8. People in immigration detention centres are in secure environments where a. If they contract COVID-19, they will not be able to access mainstream treatment services b. If more severe restrictions are applied in order to maintain social distancing, this may have an impact on their mental health. If CQC’s ability to undertake inspection visits is reduced, they may be more at risk of serious harm or human rights breaches
  9. People who experience barriers to accessing health services e.g. homeless people, asylum seekers, refused asylum seekers and undocumented migrants may need special consideration for information about COVID-19 and access to care. Regulations came into force on 29 January to add coronavirus (COVID-19) to Schedule 1 of the NHS (Charges to Overseas Visitors) Regulations. It is very important, for public health protection, that overseas visitors and other migrants are not deterred from seeking treatment for COVID-19.
  10. The emergency nature of the pandemic in the NHS, exacerbated by many staff moving roles could have an impact on work to ensure race equality in the NHS (this would also apply to work on other equality issues for the workforce)
  11. The prior complete ban on hospital visiting, especially for people at the end of their life, has had different impacts on different faith groups. This may have had an impact on the decisions of families to contact the NHS about health concerns for their loved ones, particularly for older relatives and particularly where their relative did not speak English.
  12. Concerns about racism and distrust of health services among people from Black and minority ethnic communities may lead to people avoiding going to hospital, for fear that their needs wouldn’t be considered a priority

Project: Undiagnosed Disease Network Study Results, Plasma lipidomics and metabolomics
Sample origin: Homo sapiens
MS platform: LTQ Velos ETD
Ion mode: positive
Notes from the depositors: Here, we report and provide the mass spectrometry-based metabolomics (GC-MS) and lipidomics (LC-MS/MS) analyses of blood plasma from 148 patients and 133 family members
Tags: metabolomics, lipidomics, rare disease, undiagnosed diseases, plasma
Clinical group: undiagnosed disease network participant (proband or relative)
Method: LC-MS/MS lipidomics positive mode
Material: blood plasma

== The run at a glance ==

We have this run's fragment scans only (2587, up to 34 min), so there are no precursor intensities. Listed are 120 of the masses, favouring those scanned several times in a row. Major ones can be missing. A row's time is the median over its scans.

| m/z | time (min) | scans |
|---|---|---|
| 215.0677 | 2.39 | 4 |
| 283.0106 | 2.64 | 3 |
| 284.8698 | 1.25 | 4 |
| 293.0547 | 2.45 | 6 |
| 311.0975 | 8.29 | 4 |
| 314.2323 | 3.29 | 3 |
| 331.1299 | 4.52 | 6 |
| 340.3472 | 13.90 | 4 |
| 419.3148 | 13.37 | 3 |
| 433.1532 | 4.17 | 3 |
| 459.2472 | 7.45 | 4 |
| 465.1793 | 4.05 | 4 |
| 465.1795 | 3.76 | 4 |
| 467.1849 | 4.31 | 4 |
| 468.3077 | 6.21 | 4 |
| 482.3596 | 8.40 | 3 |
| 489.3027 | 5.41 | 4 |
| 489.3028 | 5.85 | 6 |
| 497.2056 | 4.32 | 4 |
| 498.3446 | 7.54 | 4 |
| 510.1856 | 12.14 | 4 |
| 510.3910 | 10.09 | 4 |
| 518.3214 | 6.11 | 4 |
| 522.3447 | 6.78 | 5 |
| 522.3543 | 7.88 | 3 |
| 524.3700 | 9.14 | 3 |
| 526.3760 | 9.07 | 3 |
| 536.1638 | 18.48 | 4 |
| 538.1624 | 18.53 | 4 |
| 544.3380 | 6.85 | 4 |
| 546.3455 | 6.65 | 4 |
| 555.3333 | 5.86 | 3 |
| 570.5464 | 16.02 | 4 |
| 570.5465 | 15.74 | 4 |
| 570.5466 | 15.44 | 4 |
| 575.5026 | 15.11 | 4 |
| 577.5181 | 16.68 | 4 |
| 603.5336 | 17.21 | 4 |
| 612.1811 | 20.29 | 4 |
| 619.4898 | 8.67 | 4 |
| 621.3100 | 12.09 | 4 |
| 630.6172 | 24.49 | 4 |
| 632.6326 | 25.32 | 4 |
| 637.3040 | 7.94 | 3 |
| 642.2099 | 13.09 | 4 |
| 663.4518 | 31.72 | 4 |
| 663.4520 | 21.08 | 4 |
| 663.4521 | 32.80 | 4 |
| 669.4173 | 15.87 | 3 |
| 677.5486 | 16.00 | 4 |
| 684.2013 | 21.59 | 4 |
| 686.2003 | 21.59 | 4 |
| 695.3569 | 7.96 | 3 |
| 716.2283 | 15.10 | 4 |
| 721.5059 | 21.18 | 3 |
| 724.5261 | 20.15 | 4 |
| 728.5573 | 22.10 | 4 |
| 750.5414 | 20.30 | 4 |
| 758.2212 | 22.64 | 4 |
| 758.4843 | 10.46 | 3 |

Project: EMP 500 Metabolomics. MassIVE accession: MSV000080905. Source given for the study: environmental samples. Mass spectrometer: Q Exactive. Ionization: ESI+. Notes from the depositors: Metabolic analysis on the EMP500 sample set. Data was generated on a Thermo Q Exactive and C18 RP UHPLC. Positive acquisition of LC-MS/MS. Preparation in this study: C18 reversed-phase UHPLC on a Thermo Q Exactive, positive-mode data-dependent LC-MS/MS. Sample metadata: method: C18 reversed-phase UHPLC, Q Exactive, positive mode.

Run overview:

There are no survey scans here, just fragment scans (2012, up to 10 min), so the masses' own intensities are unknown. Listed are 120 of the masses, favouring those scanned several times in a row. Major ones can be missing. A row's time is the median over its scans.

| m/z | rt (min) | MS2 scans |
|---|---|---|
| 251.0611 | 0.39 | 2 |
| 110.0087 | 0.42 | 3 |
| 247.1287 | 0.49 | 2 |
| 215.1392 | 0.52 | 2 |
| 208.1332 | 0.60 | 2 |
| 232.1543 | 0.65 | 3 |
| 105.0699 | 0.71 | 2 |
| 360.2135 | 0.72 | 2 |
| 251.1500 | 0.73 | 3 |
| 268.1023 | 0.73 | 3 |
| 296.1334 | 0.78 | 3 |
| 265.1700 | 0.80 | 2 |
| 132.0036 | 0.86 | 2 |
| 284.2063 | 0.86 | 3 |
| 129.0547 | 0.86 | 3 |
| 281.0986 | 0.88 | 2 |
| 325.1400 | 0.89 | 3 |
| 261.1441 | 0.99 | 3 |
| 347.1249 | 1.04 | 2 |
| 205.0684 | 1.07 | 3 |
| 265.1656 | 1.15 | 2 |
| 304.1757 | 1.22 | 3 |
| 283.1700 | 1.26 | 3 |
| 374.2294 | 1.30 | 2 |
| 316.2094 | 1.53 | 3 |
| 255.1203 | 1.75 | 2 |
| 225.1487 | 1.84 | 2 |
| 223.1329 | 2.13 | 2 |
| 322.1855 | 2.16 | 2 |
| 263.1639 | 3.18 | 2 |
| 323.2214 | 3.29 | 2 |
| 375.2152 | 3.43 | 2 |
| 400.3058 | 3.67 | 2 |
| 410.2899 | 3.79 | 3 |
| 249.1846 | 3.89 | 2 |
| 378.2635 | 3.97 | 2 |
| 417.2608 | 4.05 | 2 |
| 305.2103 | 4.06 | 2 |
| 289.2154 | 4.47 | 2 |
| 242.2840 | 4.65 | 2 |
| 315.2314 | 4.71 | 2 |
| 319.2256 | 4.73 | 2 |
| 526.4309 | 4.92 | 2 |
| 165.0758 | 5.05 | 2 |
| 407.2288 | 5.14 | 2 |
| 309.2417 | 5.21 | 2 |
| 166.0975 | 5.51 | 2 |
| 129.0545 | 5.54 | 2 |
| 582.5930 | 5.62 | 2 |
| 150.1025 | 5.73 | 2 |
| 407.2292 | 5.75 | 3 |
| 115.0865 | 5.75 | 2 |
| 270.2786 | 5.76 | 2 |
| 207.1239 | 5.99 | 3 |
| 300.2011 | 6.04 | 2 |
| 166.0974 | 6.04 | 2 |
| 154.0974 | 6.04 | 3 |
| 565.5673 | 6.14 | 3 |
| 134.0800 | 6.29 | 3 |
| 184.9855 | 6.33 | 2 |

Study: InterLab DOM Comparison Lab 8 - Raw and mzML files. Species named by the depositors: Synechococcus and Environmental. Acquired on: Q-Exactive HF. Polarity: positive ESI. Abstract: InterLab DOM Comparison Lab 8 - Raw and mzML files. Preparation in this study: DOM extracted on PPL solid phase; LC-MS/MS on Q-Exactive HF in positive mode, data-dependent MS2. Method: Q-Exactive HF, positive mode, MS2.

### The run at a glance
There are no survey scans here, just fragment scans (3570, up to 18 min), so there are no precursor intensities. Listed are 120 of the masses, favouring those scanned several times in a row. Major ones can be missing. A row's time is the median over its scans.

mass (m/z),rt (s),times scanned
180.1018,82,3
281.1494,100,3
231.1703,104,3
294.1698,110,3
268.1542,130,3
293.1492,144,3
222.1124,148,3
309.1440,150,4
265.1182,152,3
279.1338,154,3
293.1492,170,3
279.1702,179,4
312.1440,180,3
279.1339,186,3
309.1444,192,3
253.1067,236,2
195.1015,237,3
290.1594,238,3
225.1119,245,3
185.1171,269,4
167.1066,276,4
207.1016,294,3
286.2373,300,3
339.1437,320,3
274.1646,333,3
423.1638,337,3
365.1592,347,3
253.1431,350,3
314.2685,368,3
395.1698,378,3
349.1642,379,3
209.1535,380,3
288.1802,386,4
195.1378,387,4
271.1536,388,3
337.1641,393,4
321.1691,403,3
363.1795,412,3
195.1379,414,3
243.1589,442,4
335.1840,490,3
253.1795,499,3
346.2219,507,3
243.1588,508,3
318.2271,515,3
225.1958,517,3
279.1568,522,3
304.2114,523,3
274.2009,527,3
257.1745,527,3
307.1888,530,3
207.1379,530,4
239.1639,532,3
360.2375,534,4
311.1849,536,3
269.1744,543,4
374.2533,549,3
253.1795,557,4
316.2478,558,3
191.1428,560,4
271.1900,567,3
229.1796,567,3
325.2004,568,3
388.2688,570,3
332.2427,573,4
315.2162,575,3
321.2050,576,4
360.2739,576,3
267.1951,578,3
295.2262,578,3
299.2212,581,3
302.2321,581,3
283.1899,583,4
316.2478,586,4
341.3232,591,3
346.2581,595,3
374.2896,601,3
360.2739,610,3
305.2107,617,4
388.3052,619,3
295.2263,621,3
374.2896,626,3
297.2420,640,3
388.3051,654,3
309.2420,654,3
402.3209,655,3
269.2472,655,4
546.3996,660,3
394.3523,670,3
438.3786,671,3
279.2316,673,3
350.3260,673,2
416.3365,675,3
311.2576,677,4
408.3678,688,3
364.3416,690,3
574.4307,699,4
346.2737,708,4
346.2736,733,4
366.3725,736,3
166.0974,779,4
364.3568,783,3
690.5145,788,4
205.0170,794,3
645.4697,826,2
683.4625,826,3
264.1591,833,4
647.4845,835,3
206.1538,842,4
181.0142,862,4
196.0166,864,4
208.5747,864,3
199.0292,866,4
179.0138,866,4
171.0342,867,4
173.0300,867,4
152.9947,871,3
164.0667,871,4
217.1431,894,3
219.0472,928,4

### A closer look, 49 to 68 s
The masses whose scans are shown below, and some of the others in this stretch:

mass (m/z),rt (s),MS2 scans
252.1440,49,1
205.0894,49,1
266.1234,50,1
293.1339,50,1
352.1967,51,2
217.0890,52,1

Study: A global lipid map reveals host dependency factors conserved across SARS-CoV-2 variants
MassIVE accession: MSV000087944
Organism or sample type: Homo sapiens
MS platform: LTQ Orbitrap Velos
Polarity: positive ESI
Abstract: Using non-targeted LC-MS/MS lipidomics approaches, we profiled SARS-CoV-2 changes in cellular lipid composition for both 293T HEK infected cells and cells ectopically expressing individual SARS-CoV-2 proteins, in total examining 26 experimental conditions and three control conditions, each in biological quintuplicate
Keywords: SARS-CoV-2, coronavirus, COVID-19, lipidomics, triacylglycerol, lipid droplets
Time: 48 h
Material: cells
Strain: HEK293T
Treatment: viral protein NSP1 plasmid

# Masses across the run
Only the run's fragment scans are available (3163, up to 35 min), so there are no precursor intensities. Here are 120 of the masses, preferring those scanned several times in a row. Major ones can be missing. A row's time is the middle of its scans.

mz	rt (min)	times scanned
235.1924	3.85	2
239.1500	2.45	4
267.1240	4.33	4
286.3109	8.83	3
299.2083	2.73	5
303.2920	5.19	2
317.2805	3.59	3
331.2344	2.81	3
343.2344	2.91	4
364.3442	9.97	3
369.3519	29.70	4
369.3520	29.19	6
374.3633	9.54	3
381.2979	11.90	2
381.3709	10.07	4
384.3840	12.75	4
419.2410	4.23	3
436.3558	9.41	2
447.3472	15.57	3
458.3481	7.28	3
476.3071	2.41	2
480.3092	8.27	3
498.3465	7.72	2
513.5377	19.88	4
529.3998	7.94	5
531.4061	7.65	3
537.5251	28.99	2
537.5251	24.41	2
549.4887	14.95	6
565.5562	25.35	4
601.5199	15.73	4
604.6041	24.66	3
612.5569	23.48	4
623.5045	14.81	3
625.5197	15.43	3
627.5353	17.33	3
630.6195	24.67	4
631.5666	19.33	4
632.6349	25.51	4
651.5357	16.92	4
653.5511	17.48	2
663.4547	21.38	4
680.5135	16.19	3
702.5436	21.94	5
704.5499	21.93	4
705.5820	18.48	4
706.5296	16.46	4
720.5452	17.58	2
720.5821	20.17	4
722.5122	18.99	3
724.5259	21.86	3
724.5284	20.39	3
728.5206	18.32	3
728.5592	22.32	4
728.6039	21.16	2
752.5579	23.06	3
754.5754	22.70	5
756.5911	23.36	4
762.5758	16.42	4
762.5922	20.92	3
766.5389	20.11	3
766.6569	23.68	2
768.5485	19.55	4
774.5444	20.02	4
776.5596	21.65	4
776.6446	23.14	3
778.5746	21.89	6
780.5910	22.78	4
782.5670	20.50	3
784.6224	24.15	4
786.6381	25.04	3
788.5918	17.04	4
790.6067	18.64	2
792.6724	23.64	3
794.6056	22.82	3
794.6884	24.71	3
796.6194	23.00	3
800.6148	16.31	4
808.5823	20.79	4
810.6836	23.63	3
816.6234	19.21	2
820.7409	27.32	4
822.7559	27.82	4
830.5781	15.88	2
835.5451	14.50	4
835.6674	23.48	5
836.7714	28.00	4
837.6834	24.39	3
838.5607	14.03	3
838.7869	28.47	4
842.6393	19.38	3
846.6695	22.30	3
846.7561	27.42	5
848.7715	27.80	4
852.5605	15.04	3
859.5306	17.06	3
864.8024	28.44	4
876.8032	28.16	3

13. There may be limited access to healthcare during COVID19 for victims of modern slavery and human trafficking. Modern slavery may increase, due to the economic impacts of COVID-19.

Mitigation

See general comments below

Gender

Impact

  1. Women make up the majority of the frontline health and social care workforce, so may be disproportionately likely to contract COVID19
  2. Women are more likely to be informal carers for older or disabled people, who are more likely to have serious illness as a result of COVID-19
  3. Significant increases in domestic violence during lockdown disproportionately impacts women and will increase their need to access health services, domestic and sexual assault referral centres. This may result in increased safeguarding referrals.
  4. Access to reproductive health services and medications such as hormone replacement therapy (HRT) for women may be limited during the lockdown
  5. In some places, there is a particular shortage of PPE which is suitable for women health and social care staff (such as smaller face masks), putting them at a higher risk of contracting COVID-19
  6. Men are more likely to experience severe COVID-19 symptoms and are disproportionately represented in deaths from COVID-19

Mitigation

See general comments below

Gender reassignment

Impact

  1. ‘Social distancing’ policies of providers might have a higher impact for trans older people who rely on their external contacts for advocacy/ social contact in care settings